Flies gathered where the doe’s eyes had been. Two days dead, she lay sprawled on the edge of the cul-de-sac's woods. Beside her lay a deer skeleton, picked clean by what passes for nature on this little parcel. Past that another deer carcass, and then another, each in a different stage of decomposition. My first thought was that this was the cervine equivalent of the elephant graveyard in The Lion King, but the next body complicated matters.
Its internal organs had deliquesced, and the remaining flat patch of fur resembled a shag carpet with a set of permanently bared teeth. I wouldn't have known what it was if not for the collar: somebody’s family dog. Next around the circle were another deer, another dog and — my hand to God — two black bears. In a panic, I began to wonder if I was in danger. What had killed these animals? Contaminated ground water? Irradiated food supplies? An airborne supervirus?
And then I spied the work gloves — a dozen-odd pairs or more, scattered among the bodies. The realization hit me like a plot twist on a police procedural: These bodies had been dumped here. In this tiny tract of land at the intersection of two interstates, I had stumbled upon a roadkill graveyard: a mass animal grave for the victims of our highway system. I almost expected to hear the satisfying “bum, bum” from Law & Order.
Once I grasped that, everything else came into focus. The Department of Transportation has to do something with animal corpses. They can't just let them attract crows, vultures and butterflies as they rot beside the highway: We, the people, wouldn't stand for it. So it's someone's job to scrape up the bodies, load them in a truck and dump them here. And what is that person going to do with their gut-stained gloves? Certainly not take them home; they're going to leave them with the bodies and buy a new pair.
But something about that deduction didn't sit right. I mean, why haven't I met this guy at a cocktail party?
"And what do you do?"
"I'm the I-40 district manager of roadkill and detritus."
"Oh. I teach English."
Furthermore, why haven't I seen this guy driving around in his animal hearse, hauling bodies off the highway? Does he operate only under the cover of darkness?
But here's the thing: We've all seen the corpses, there one day and gone the next. Somebody must be moving them, and they must be going somewhere. So here they are. The reality of the situation seems absurd only because it's been hidden from us. This is not The Lion King, and it's not Law & Order: It's the very logical corollary of an interstate system that crisscrosses the country like spider silk. These hapless animals were caught in that web.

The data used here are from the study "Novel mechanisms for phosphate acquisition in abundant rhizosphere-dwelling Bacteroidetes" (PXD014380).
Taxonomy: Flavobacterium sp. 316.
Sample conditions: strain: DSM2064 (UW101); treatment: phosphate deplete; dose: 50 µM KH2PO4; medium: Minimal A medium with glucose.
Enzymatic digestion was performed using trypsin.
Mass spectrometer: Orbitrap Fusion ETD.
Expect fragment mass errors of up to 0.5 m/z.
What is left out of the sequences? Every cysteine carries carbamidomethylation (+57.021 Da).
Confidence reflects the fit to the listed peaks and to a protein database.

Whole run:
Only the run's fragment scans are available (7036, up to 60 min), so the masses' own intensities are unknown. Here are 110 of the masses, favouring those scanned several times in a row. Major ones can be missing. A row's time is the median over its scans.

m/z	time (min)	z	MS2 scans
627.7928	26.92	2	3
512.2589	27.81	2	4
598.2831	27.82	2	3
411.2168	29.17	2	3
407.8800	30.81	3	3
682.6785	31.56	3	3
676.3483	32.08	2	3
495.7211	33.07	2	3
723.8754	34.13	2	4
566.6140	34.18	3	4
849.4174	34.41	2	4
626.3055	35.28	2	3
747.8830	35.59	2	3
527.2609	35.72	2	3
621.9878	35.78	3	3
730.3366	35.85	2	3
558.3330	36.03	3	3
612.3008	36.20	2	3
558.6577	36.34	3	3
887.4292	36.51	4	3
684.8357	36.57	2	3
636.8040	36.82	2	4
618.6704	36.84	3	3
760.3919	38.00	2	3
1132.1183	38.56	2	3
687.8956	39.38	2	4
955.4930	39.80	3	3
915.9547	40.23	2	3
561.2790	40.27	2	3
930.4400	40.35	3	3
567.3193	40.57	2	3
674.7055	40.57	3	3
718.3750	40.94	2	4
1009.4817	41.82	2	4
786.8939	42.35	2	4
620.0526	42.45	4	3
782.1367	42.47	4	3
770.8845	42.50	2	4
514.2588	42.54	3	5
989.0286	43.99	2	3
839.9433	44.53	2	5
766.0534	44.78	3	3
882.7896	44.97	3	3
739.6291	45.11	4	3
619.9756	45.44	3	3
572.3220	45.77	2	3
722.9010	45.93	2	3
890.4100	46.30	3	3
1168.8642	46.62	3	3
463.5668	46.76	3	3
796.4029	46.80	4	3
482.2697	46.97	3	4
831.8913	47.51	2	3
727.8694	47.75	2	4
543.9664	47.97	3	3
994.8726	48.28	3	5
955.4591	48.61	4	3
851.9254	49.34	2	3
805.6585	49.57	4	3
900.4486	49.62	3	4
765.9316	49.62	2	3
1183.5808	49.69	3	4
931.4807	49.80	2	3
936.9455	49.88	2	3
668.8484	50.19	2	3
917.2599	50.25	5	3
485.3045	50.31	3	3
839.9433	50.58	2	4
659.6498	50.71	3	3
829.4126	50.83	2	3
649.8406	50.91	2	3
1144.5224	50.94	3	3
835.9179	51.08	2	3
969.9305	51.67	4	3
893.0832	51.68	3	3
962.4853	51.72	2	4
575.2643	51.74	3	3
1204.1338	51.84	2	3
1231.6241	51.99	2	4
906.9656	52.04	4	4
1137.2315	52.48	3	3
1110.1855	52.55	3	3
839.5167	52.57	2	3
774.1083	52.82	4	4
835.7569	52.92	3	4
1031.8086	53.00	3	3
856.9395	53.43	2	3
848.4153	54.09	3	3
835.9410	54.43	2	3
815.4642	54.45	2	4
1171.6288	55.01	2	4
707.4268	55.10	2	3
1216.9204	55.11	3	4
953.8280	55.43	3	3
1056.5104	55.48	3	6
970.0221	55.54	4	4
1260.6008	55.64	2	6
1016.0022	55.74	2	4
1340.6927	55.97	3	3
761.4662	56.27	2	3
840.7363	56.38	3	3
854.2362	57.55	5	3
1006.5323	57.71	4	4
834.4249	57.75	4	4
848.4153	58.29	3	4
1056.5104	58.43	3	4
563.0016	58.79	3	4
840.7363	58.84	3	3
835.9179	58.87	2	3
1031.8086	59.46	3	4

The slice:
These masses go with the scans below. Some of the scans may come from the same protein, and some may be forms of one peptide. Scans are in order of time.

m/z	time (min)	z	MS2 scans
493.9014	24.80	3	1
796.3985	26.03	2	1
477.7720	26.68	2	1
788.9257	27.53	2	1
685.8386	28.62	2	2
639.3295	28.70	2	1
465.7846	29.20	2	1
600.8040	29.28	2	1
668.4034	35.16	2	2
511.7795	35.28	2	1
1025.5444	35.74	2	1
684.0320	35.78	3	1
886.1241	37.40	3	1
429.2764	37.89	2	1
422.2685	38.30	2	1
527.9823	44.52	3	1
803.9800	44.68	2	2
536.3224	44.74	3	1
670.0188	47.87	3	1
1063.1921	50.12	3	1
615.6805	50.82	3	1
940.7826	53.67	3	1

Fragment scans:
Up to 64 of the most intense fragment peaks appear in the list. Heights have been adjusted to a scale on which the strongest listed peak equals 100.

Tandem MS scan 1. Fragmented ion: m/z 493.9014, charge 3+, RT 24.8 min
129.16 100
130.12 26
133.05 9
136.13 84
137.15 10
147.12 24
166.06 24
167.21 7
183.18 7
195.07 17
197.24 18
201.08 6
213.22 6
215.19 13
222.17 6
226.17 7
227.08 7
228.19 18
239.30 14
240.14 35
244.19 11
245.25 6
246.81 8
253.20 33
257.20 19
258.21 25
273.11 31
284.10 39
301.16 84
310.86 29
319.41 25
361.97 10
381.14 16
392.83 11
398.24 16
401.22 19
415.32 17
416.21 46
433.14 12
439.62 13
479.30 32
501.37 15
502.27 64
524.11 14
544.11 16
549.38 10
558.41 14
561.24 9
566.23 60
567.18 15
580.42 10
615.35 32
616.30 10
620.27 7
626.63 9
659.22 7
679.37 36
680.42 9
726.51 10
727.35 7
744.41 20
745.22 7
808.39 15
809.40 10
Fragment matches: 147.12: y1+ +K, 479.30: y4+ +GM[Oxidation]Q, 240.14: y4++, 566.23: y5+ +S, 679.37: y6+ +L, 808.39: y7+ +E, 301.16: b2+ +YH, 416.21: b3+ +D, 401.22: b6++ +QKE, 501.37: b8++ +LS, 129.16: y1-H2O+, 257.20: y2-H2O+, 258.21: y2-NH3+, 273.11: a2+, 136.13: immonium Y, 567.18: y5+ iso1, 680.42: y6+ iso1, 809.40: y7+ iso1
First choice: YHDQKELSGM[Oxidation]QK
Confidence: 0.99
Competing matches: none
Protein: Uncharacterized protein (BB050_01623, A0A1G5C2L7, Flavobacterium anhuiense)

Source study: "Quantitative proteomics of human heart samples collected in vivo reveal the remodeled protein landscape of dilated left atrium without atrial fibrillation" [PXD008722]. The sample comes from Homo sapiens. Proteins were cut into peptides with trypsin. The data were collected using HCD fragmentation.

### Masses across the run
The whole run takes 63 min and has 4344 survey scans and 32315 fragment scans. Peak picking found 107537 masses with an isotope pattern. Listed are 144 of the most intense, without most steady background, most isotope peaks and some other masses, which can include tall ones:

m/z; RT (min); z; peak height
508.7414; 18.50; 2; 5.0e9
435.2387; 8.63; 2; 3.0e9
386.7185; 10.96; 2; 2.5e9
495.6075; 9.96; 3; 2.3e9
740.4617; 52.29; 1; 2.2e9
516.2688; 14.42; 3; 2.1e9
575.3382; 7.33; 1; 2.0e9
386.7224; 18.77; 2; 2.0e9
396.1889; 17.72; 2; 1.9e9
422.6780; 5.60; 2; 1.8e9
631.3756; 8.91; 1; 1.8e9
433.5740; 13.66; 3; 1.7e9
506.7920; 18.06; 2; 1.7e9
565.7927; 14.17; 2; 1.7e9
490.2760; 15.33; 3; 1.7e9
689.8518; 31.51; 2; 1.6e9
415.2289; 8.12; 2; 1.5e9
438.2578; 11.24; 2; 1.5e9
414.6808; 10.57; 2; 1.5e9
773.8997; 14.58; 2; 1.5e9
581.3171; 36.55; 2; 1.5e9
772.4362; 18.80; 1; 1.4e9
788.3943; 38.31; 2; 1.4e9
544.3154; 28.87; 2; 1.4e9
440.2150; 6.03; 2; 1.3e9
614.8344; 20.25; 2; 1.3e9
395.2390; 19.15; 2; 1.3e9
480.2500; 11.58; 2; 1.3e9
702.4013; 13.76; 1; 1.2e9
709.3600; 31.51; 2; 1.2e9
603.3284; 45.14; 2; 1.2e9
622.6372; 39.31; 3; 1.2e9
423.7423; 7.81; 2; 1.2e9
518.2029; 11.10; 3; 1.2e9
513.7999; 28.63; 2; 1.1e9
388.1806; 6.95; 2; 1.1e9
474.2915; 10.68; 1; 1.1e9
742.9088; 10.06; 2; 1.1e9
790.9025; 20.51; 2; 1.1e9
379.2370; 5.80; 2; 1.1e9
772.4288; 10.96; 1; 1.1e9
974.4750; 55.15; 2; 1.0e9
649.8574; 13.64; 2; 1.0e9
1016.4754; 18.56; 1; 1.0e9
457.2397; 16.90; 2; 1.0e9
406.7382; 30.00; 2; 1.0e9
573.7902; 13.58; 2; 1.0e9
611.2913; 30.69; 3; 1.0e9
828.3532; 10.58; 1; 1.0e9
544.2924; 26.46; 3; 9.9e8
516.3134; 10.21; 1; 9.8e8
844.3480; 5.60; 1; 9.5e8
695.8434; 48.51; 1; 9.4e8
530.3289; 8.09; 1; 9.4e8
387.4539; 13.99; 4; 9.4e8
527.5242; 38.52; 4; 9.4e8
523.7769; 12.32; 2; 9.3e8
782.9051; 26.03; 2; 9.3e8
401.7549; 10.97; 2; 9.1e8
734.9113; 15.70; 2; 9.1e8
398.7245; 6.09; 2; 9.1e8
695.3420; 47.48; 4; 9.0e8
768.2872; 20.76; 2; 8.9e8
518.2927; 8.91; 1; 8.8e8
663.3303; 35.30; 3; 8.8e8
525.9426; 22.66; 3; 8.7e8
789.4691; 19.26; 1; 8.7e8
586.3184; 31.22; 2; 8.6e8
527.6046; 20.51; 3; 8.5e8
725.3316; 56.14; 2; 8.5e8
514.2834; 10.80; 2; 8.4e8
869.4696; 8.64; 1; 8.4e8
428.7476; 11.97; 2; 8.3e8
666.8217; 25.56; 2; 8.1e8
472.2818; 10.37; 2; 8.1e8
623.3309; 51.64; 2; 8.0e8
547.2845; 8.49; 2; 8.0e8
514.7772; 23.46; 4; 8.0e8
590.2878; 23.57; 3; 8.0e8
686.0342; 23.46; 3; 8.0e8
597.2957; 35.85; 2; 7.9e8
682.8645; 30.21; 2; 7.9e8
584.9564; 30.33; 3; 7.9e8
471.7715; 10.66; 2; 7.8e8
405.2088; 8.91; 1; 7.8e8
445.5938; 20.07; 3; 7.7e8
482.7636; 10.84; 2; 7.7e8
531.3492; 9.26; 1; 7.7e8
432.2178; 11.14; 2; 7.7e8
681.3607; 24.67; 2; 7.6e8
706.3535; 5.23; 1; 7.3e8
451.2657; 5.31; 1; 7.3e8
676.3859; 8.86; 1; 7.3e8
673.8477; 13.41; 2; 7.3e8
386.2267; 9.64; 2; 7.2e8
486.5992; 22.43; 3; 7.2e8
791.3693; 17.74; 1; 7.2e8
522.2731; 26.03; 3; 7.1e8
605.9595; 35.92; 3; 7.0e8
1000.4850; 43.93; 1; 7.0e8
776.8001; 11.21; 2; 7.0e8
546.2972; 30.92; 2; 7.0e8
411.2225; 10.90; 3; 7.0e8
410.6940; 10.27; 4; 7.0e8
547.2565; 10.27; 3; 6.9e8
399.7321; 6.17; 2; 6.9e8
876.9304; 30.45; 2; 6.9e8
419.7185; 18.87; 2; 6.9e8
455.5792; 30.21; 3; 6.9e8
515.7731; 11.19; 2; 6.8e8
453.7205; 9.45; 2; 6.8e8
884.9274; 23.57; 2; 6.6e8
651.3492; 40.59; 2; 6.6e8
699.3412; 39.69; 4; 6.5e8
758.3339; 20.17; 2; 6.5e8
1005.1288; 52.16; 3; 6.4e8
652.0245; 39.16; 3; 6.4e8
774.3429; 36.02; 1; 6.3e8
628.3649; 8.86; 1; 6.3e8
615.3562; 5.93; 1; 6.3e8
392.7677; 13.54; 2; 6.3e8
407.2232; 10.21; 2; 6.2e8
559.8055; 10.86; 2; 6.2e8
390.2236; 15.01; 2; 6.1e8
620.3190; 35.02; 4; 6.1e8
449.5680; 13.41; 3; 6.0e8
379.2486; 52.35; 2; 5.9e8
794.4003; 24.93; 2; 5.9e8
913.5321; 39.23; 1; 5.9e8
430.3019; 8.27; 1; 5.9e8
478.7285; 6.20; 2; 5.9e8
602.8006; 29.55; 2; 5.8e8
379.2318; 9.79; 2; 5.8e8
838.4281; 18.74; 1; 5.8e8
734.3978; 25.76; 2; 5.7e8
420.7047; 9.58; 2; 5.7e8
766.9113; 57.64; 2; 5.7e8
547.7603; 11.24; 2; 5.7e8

It would be easy for me to wash my gore-free hands of it all and say, "I've never hit an animal." But if the deed was done by the 18-wheeler that was bringing my breakfast cereal to a grocery store, am I not equally responsible?
Now, don't get me wrong; I'm not suggesting that we shut down all roads or outlaw automobiles. I simply think it's important to bear witness, to be cognizant. We live in a world in which our decisions and their repercussions are so far removed from each other that we believe we can live without consequences. So we need to be reminded: We live in this world; our actions trigger reactions; our causes generate effects.
If we choose to eat conventional meat, we should be familiar with feedlots. If we decide to shop at Walmart, we should know the working conditions of the people who make all that stuff. If we invade a country, we should look its citizens squarely in the eye and listen to what they have to say about it.
Conspiracy theorists proclaim that shadow governments and clandestine cults hide the truth from us, but society’s underbelly really isn't particularly well-hidden. Our ignorance is of our own choosing. Many deem the truth depressing — an apparent justification for ignorance — or else they cynically embrace reality as a sort of surrealist joke, like those folks who get enthusiastic about the 64 percent of Taco Bell “meat” that's not meat at all, or who laugh about global warming without denying it.
So how about a little honest acknowledgment? Our system does have real-world consequences. If we're not the ones feeling the effects, they're almost certainly being felt by someone or something else; and if we were in their shoes, we’d most definitely take action.
For me, it began with the unpleasant task of checking the dog collars for tags, so I could call their owners.
— Asheville resident Christopher Arbor teaches English at Asheville School.